With the failure of the super committee to cut more than a trillion dollars from the nation’s debt, automatic cuts are scheduled to hit the federal budget. Kentucky lawmakers are still holding out hope that a new deal can be reached.
The Northern Kentucky Tea Party did not violate campaign finance laws by paying for a November 2010 newspaper ad that listed candidates that supported tea party values, the Kentucky Registry of Election Finance board decided Wednesday. The board dismissed a complaint filed by Hebron resident Jonathan Brown that alleged the ad endorsed candidates and therefore required the Northern Kentucky Tea Party to register as a campaign committee where it would have to report its contributions and expenditures.
Speaking on the House floor Wednesday in support of extending the payroll tax cuts, U.S. Rep. John Yarmuth, D-Ky., criticized Republicans, claiming they are putting wealthier Americans over working families. The current payroll rate is set to expire January 1, which would end the relief for about 160 million Americans.
The U.S. Department of the Interior is delaying an order to merge certain parts of the office that regulates surface mining with another department. Last month, the Department of the Interior announced a proposal to merge parts of the Office of Surface Mining with the Bureau of Land Management. But concerns have been raised about both the idea itself and the way the department went about the plan.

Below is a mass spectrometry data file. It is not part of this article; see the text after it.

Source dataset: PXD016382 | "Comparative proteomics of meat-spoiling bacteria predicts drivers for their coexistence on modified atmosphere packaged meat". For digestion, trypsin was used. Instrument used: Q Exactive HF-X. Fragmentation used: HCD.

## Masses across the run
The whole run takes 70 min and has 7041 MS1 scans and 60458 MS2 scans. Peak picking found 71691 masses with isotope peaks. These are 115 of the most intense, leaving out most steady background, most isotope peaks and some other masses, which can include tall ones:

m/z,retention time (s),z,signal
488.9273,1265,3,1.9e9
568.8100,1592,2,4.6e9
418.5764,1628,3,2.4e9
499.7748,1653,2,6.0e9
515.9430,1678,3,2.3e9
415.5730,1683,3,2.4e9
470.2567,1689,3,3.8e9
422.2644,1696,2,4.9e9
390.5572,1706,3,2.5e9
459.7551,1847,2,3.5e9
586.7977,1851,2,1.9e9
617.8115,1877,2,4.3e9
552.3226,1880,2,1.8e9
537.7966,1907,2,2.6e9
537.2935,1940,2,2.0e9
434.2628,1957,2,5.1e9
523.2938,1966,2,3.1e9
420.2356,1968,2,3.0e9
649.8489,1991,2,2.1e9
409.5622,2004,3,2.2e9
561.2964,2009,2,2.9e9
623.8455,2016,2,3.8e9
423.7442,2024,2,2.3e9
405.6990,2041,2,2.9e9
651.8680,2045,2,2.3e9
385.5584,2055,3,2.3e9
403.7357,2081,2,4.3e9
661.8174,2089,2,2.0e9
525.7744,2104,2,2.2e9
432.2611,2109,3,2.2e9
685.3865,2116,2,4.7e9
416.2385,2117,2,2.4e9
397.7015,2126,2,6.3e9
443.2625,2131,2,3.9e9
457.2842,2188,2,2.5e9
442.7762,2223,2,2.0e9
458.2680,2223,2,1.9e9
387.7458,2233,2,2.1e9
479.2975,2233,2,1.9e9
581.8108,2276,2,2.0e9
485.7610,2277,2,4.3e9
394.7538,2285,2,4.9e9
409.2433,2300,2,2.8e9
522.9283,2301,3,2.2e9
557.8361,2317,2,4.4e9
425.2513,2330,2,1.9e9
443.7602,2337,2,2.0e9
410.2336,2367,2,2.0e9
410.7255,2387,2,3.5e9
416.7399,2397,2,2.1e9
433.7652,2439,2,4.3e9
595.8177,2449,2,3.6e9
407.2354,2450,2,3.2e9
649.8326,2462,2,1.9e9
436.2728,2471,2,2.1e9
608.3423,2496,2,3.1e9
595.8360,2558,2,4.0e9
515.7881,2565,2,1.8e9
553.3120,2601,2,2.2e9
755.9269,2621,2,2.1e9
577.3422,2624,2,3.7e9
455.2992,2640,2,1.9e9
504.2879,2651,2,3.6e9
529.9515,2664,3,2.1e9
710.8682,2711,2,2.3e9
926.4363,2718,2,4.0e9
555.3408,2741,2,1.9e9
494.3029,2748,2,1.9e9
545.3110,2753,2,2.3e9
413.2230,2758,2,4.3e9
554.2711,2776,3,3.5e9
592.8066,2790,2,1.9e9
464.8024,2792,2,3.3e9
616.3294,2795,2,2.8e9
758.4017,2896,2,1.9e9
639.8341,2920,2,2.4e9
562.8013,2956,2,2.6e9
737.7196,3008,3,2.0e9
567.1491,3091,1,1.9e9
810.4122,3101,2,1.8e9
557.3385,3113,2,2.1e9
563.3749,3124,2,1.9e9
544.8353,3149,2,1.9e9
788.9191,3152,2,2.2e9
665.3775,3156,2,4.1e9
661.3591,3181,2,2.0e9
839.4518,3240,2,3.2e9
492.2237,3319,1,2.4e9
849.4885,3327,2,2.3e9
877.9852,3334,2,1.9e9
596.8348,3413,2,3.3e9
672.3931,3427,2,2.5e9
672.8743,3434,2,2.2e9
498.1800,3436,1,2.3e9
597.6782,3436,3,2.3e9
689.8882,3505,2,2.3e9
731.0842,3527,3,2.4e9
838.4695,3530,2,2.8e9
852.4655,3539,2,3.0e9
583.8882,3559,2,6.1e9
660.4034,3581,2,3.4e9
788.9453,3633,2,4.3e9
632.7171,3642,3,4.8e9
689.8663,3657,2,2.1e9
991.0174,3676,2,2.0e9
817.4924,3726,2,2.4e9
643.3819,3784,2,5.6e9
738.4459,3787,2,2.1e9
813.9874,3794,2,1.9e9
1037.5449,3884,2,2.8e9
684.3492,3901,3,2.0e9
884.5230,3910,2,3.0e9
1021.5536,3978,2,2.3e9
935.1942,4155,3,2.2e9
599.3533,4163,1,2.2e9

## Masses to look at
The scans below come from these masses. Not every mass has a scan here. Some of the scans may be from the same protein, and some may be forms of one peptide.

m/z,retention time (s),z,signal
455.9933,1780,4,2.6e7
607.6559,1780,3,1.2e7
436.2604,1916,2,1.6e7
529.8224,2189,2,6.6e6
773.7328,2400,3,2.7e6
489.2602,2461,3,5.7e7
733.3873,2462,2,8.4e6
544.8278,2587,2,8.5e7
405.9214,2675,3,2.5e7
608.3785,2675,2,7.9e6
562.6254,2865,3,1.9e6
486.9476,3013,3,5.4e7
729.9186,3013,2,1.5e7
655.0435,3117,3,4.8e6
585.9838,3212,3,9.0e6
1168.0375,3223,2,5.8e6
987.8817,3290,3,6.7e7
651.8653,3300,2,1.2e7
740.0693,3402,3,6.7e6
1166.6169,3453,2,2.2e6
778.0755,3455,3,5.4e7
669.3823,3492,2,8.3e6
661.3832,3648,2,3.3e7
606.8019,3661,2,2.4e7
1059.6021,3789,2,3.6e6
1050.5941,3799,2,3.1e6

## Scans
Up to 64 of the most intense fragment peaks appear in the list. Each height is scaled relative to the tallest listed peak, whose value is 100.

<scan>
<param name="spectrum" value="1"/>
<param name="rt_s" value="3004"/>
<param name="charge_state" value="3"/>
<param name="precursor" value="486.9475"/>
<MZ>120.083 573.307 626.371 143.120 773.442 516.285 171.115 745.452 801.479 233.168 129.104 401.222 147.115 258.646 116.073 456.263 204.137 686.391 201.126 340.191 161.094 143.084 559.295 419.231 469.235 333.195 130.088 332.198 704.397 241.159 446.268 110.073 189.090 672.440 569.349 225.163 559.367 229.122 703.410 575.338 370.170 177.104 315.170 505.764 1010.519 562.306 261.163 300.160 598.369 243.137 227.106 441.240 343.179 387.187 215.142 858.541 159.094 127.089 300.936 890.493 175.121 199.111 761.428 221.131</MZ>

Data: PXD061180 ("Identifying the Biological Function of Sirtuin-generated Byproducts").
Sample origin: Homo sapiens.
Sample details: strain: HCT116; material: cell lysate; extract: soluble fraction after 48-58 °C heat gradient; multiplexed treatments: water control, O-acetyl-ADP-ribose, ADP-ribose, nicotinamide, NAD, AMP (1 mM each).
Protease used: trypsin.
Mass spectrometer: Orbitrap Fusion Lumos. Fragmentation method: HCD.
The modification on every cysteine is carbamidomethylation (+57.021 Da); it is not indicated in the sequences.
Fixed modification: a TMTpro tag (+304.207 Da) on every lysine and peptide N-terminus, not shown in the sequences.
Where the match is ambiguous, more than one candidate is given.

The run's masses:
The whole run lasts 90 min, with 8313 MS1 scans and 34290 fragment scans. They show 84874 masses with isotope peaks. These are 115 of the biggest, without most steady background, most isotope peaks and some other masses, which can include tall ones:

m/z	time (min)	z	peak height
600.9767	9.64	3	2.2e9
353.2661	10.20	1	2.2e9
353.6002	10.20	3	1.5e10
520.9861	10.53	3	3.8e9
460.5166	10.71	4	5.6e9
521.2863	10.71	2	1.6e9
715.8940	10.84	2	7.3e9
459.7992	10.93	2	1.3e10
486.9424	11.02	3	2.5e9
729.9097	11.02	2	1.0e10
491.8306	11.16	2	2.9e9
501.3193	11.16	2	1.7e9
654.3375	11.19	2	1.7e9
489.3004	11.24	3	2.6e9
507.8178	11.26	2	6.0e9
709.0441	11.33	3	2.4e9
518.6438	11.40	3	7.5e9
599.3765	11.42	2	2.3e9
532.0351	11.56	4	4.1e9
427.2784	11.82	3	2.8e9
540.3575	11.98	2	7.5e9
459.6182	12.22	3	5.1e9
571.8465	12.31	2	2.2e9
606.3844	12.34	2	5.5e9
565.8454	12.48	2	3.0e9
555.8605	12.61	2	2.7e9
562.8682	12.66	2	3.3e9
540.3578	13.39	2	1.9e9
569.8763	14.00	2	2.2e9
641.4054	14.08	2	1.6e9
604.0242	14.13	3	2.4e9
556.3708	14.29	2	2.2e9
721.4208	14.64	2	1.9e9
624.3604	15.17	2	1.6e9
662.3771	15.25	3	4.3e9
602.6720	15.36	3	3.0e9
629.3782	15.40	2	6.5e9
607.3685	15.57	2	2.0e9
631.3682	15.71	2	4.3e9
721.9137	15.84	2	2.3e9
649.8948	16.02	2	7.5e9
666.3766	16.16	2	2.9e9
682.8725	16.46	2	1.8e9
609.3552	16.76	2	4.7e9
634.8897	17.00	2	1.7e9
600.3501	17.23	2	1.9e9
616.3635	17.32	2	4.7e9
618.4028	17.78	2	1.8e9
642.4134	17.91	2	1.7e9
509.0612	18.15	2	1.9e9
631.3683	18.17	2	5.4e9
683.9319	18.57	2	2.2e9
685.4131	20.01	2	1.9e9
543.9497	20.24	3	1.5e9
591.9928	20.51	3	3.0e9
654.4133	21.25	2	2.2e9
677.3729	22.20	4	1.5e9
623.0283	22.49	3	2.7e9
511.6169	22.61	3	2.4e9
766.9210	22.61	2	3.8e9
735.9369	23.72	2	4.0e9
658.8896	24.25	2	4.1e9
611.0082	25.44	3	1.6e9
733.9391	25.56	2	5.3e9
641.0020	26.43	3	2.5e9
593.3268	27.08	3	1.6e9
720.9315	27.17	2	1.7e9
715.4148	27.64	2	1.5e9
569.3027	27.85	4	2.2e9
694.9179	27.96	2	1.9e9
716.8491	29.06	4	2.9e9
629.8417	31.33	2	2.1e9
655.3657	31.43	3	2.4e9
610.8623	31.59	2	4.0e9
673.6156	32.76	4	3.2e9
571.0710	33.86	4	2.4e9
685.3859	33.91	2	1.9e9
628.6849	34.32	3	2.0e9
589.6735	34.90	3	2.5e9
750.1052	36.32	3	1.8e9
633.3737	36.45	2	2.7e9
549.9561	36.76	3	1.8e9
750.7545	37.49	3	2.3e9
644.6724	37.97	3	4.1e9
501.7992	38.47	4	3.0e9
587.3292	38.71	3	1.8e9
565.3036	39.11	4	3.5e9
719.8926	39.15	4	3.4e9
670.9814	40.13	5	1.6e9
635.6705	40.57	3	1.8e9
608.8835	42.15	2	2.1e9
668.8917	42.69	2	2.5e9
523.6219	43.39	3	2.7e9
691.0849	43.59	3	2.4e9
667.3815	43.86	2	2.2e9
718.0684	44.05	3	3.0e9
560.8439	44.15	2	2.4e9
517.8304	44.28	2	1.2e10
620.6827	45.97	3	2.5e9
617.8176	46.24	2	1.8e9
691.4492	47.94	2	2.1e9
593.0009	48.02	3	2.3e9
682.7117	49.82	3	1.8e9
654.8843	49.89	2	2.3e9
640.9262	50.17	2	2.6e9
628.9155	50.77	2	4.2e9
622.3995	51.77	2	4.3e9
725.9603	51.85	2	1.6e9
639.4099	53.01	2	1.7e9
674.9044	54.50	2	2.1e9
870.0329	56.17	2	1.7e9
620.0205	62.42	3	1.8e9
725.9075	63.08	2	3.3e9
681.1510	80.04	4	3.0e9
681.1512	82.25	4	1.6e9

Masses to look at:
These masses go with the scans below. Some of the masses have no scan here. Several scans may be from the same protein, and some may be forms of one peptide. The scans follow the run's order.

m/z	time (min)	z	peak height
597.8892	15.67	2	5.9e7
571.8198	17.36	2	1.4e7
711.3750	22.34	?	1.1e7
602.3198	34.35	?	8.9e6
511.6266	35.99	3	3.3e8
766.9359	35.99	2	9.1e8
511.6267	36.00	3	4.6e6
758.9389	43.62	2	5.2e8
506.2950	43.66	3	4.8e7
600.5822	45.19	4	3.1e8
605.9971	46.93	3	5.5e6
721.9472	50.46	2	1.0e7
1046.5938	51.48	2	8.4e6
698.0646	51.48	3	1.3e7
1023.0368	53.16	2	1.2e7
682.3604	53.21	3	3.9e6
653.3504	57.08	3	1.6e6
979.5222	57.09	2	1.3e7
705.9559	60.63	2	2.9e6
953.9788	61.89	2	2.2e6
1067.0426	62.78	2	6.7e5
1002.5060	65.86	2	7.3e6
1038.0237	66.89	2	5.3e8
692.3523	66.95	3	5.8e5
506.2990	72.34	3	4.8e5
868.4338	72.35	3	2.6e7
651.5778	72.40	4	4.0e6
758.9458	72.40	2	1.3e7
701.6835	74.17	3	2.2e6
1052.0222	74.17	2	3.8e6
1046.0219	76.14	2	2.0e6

The National Republican Congressional Committee is resuming its attack ads against U.S. Rep. Ben Chandler, D-Ky., blaming the central Kentucky congressman for the woeful economy by supporting President Obama’s jobs plan.
Various Kentucky advocacy groups are lining up in support of legislation that would take private money out of judicial races. The measure would block judicial candidates from taking contributions from individuals or companies, and would instead establish a fund to distribute campaign money to candidates. The money would come from voluntary income tax contributions, Kentucky Bar Association dues or nonpartisan fundraisers.
Cheney and Liberman go mano a mano at Centre College in 2000.
Credit The Advocate-Messenger
“From historic Danville, Kentucky, good evening and welcome to this year's only vice presidential debate…” That simple introduction from CNN’s Bernard Shaw signaled the beginning of the 2000 vice presidential debate between Dick Cheney and Joe Lieberman for the viewing public, but for the people who worked to make the event happen it signified the culmination of a whirlwind year. An idea few thought possible had become a reality. Both those at Centre and with the Commission on Presidential Debates will tell you the fact the school has many of the same people in place was big reason why the debate is coming back to Danville in 2012.